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Napa Valley will be rocking Sept. 3-5 when Bottlerock blazes to life at the Napa Valley Expo. The festival, rescheduled from last May, features an impressive lineup, including Guns N’ Roses, Stevie Nicks, Foo Fighters, Miley Cyrus, and Megan Thee Stallion. According to the official website, the festival is already sold out.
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Pitchfork Music Festival will take place Sept. 10-12 in Chicago’s Union Park. Headliners include Phoebe Bridgers, St. Vincent, Big Thief, Flying Lotus, and other top artists.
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Downtown Las Vegas will host the Life is Beautiful festival from Sept. 17 to Sept. 19. The festival “exists to build a more beautiful world’ and features music, comedy, food, and art. Musical headliners include Billie Eilish, Jonas Blue, Green Day, A$AP Rocky, Megan Thee Stallion, and Chance the Rapper. Comedians include Desus and Mero, Jonathan Van Ness, and Pod Save America.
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Pearl Jam, The Smashing Pumpkins, and The Avett Brothers will join other industry icons at Ashbury Park in New Jersey on Sept. 18-19 to perform at Sea.Hear.Now. Featured artists include Billy Idol, Lord Huron, Dirty Heads, Dr. Dog, and many more.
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Treefort Music Fest is set to take over multiple venues in downtown Boise, Idaho on Sept. 22-26. The festival will feature 150 bands as well as 369 celebrated indie artists including Japanese Breakfast, The Marías, Andy Shauf, and more.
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Firefly ignites Sept. 23-26 at the Woodlands of Dover International Speedway in Dover, Delaware. More than 120 bands will play across seven stages. Headliners include Billie Eilish, The Killers, Tame Impala, Lizzo, Megan Thee Stallion, Cage The Elephant, Roddy Ricch, Wiz Khalifa, Machine Gun Kelly, and more. The 105-acre festival grounds feature a myriad of experiences including a beach club, roller rink, and pride parade.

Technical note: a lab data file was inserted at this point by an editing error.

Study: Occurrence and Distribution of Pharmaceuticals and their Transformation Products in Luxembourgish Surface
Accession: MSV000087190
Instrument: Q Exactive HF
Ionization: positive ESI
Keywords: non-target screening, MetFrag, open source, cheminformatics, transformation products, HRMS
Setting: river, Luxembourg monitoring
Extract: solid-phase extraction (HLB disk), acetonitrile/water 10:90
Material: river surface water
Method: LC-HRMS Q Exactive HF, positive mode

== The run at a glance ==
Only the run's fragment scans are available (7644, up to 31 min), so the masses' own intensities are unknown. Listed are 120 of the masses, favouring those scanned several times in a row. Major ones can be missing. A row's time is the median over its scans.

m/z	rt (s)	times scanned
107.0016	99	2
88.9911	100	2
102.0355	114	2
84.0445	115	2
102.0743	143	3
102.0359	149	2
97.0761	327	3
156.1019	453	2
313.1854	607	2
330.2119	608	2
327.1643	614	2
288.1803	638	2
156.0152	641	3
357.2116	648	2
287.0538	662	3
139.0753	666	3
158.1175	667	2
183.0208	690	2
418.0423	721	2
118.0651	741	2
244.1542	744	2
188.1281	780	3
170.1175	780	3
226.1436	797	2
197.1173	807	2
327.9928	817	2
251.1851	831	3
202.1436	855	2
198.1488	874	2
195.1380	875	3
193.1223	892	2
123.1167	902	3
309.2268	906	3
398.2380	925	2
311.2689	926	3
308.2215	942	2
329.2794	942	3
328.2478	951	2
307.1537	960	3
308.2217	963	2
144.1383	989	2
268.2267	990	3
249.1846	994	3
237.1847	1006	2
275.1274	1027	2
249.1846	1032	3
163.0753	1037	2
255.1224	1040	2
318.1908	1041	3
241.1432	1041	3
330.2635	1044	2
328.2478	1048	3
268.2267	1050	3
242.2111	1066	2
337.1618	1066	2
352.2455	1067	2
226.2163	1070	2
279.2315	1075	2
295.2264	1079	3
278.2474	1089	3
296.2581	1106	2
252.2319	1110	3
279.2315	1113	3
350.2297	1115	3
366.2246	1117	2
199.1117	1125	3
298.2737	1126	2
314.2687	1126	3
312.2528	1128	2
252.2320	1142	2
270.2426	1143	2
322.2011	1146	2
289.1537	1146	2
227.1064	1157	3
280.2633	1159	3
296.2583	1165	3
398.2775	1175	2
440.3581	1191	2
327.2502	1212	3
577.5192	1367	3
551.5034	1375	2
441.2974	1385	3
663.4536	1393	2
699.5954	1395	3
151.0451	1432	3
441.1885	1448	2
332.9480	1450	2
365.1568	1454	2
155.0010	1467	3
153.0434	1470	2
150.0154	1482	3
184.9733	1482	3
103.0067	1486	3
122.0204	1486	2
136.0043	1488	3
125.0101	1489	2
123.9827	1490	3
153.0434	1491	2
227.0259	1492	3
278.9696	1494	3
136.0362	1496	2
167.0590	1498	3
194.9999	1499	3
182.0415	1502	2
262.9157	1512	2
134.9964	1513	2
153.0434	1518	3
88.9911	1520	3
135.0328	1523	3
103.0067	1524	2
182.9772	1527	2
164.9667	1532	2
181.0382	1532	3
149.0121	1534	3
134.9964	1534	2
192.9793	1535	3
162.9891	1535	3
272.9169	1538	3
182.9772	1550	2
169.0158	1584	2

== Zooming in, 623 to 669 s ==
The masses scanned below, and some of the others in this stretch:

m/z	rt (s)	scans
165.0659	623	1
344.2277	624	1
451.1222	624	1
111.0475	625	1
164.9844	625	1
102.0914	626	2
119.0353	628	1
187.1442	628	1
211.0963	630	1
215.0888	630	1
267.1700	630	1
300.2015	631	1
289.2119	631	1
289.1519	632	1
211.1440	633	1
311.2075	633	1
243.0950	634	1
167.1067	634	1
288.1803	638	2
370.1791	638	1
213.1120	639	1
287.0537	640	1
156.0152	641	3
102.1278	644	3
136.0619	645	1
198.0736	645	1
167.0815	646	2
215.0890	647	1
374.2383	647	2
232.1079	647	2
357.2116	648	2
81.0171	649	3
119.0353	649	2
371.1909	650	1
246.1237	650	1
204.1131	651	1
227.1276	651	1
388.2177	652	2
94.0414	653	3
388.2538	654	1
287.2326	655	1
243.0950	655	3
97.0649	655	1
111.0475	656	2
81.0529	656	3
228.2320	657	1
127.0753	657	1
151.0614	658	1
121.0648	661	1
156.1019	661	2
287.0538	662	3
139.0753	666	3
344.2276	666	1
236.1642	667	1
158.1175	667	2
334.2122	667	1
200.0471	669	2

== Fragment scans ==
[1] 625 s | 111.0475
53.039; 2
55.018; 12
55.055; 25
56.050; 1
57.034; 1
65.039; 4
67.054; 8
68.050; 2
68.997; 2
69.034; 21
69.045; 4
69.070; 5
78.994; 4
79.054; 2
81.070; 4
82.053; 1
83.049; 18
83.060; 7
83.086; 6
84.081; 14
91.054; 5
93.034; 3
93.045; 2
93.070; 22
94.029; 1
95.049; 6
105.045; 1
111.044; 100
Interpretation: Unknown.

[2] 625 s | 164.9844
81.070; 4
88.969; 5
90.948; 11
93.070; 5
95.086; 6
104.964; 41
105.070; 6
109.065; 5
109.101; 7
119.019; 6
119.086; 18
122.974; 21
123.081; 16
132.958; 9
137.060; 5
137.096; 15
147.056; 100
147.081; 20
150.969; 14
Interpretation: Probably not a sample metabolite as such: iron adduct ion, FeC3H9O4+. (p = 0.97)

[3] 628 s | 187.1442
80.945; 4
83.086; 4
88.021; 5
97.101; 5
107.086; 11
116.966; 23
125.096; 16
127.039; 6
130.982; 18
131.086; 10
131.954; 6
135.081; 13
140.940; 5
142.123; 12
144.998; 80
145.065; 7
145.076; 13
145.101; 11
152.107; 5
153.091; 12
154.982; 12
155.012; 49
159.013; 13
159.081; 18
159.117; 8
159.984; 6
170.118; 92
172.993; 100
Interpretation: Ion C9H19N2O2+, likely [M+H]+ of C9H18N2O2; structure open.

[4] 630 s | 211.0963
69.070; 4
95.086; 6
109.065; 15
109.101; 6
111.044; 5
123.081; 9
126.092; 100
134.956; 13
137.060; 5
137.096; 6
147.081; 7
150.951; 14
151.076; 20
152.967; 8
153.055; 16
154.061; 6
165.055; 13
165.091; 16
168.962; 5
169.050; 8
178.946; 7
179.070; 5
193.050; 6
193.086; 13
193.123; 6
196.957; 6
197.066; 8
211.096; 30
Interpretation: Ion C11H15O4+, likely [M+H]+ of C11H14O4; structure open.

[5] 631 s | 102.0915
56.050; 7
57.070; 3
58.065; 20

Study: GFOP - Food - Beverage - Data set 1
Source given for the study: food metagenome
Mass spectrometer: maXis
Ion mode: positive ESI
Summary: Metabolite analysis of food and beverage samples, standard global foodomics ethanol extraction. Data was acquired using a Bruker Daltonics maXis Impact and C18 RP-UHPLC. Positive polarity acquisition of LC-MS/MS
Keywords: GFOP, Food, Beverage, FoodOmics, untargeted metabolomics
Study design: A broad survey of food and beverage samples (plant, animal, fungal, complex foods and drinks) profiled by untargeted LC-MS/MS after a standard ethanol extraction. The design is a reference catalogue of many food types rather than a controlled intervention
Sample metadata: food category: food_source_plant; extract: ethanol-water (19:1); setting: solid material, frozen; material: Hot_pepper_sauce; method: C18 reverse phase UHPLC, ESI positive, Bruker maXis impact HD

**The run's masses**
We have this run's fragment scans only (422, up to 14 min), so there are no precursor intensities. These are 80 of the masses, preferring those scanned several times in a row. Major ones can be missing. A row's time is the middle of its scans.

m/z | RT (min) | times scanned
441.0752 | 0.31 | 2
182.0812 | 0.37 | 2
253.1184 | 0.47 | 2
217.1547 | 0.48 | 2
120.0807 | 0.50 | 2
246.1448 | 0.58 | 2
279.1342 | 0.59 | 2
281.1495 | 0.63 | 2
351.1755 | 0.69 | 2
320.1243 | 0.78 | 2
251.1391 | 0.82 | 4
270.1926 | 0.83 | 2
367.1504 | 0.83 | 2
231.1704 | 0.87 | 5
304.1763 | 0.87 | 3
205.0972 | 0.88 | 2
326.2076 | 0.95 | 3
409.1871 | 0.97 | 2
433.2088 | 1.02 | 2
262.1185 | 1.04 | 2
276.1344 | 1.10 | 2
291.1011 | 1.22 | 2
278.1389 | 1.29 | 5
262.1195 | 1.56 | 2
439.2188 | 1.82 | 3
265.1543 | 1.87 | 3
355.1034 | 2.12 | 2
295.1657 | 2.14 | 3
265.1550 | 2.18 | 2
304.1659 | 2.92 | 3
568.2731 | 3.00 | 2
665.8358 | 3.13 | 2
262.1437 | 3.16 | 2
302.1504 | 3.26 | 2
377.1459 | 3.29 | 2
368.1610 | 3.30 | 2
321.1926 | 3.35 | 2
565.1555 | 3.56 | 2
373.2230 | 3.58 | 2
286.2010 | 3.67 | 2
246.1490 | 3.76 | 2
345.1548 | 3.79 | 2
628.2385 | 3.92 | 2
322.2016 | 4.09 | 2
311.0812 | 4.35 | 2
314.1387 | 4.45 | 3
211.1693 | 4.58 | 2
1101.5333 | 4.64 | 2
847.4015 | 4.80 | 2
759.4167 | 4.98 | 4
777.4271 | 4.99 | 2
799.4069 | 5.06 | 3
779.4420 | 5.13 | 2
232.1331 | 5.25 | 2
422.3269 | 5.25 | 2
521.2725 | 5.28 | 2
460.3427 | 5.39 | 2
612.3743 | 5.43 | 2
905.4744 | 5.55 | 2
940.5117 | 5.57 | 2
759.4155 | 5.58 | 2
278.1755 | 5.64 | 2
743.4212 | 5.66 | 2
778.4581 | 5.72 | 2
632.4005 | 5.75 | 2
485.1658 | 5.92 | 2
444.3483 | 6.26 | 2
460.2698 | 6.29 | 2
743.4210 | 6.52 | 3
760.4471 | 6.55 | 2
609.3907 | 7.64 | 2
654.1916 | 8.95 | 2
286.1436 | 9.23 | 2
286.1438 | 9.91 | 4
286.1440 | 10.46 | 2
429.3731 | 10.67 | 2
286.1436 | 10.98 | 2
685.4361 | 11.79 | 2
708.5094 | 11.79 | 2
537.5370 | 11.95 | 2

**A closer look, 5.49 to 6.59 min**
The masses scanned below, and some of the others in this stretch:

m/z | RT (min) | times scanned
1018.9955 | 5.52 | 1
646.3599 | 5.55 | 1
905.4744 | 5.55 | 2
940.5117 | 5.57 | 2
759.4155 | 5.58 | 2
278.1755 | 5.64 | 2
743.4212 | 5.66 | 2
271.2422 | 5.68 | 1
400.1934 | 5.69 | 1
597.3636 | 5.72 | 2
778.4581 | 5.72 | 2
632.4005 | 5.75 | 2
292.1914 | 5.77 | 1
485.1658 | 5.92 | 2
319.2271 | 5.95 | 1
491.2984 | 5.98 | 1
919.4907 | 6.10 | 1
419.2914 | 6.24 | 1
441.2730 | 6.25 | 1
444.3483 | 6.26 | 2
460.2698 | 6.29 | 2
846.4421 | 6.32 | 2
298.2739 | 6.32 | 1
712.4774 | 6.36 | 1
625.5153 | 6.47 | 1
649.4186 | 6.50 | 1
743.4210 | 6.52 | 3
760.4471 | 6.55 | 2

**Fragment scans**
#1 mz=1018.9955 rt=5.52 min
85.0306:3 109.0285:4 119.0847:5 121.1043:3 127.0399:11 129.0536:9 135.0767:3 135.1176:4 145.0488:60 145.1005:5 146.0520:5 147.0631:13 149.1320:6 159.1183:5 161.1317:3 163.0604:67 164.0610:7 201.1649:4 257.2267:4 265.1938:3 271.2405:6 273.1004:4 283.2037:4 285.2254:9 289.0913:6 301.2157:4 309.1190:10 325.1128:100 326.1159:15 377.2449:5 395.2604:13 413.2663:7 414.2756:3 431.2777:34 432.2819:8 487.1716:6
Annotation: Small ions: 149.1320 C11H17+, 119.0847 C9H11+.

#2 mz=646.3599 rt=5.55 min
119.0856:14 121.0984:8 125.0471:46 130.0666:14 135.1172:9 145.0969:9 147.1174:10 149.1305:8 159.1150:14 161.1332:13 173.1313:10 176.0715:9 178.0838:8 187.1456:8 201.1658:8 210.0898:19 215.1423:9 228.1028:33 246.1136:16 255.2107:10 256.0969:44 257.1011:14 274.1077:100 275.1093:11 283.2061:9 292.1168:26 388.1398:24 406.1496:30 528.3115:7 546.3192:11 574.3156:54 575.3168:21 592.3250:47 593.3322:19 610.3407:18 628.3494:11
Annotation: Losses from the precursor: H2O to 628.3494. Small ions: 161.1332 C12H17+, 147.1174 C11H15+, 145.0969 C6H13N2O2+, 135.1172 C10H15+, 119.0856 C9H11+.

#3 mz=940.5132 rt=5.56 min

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Louder than Life will rock the Kentucky Expo Center's Highland Festival Grounds in Louisville Sept. 23-26. The four-day festival will feature some of the industry’s leading talent, including Metallica, Snoop Dogg, Nine Inch Nails, Korn, Judas Priest, Jane's Addiction, Staind, Rise Against, Mudvayne, Cypress Hill, Machine Gun Kelly, Gojira, and more.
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The Governor’s Ball is a three-day experience featuring music, art, and food, and this year it's scheduled for Sept. 24-26 at Citi Field in New York City. The lineup features over 750 acts, including Billie Eilish, A$AP Rocky, Megan Thee Stallion, Post Malone, 21 Savage, and Young Thug.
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Over 130 bands will perform on eight stages at Austin City Limits Music Festival on Oct. 1-3 and 8-10 at Zilker Park in Austin, Texas. Headliners include George Strait, Stevie Nicks, Billie Eilish, Miley Cyrus, and DaBaby.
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Outside Lands has been rescheduled to Oct. 29-31 at Golden Gate Park in San Francisco. Headliners include Boy Pablo, Dr. Dog, Glass Animals, Kaytranada, Lizzo, Lord Huron, Rüfüs Du Sol, Sofi Tukker, Tame Impala, The Strokes, Vampire Weekend, and Young Thug.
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Voodoo Music + Arts Experience will return to City Park in New Orleans on Oct. 29-31 for guests to enjoy art, cuisine, and music. The event has been rocking the community since 1999, with 2,000 performances from icons like Pearl Jam, KISS, Rage Against the Machine, Red Hot Chili Peppers, and Eminem. This year’s lineup is still being confirmed.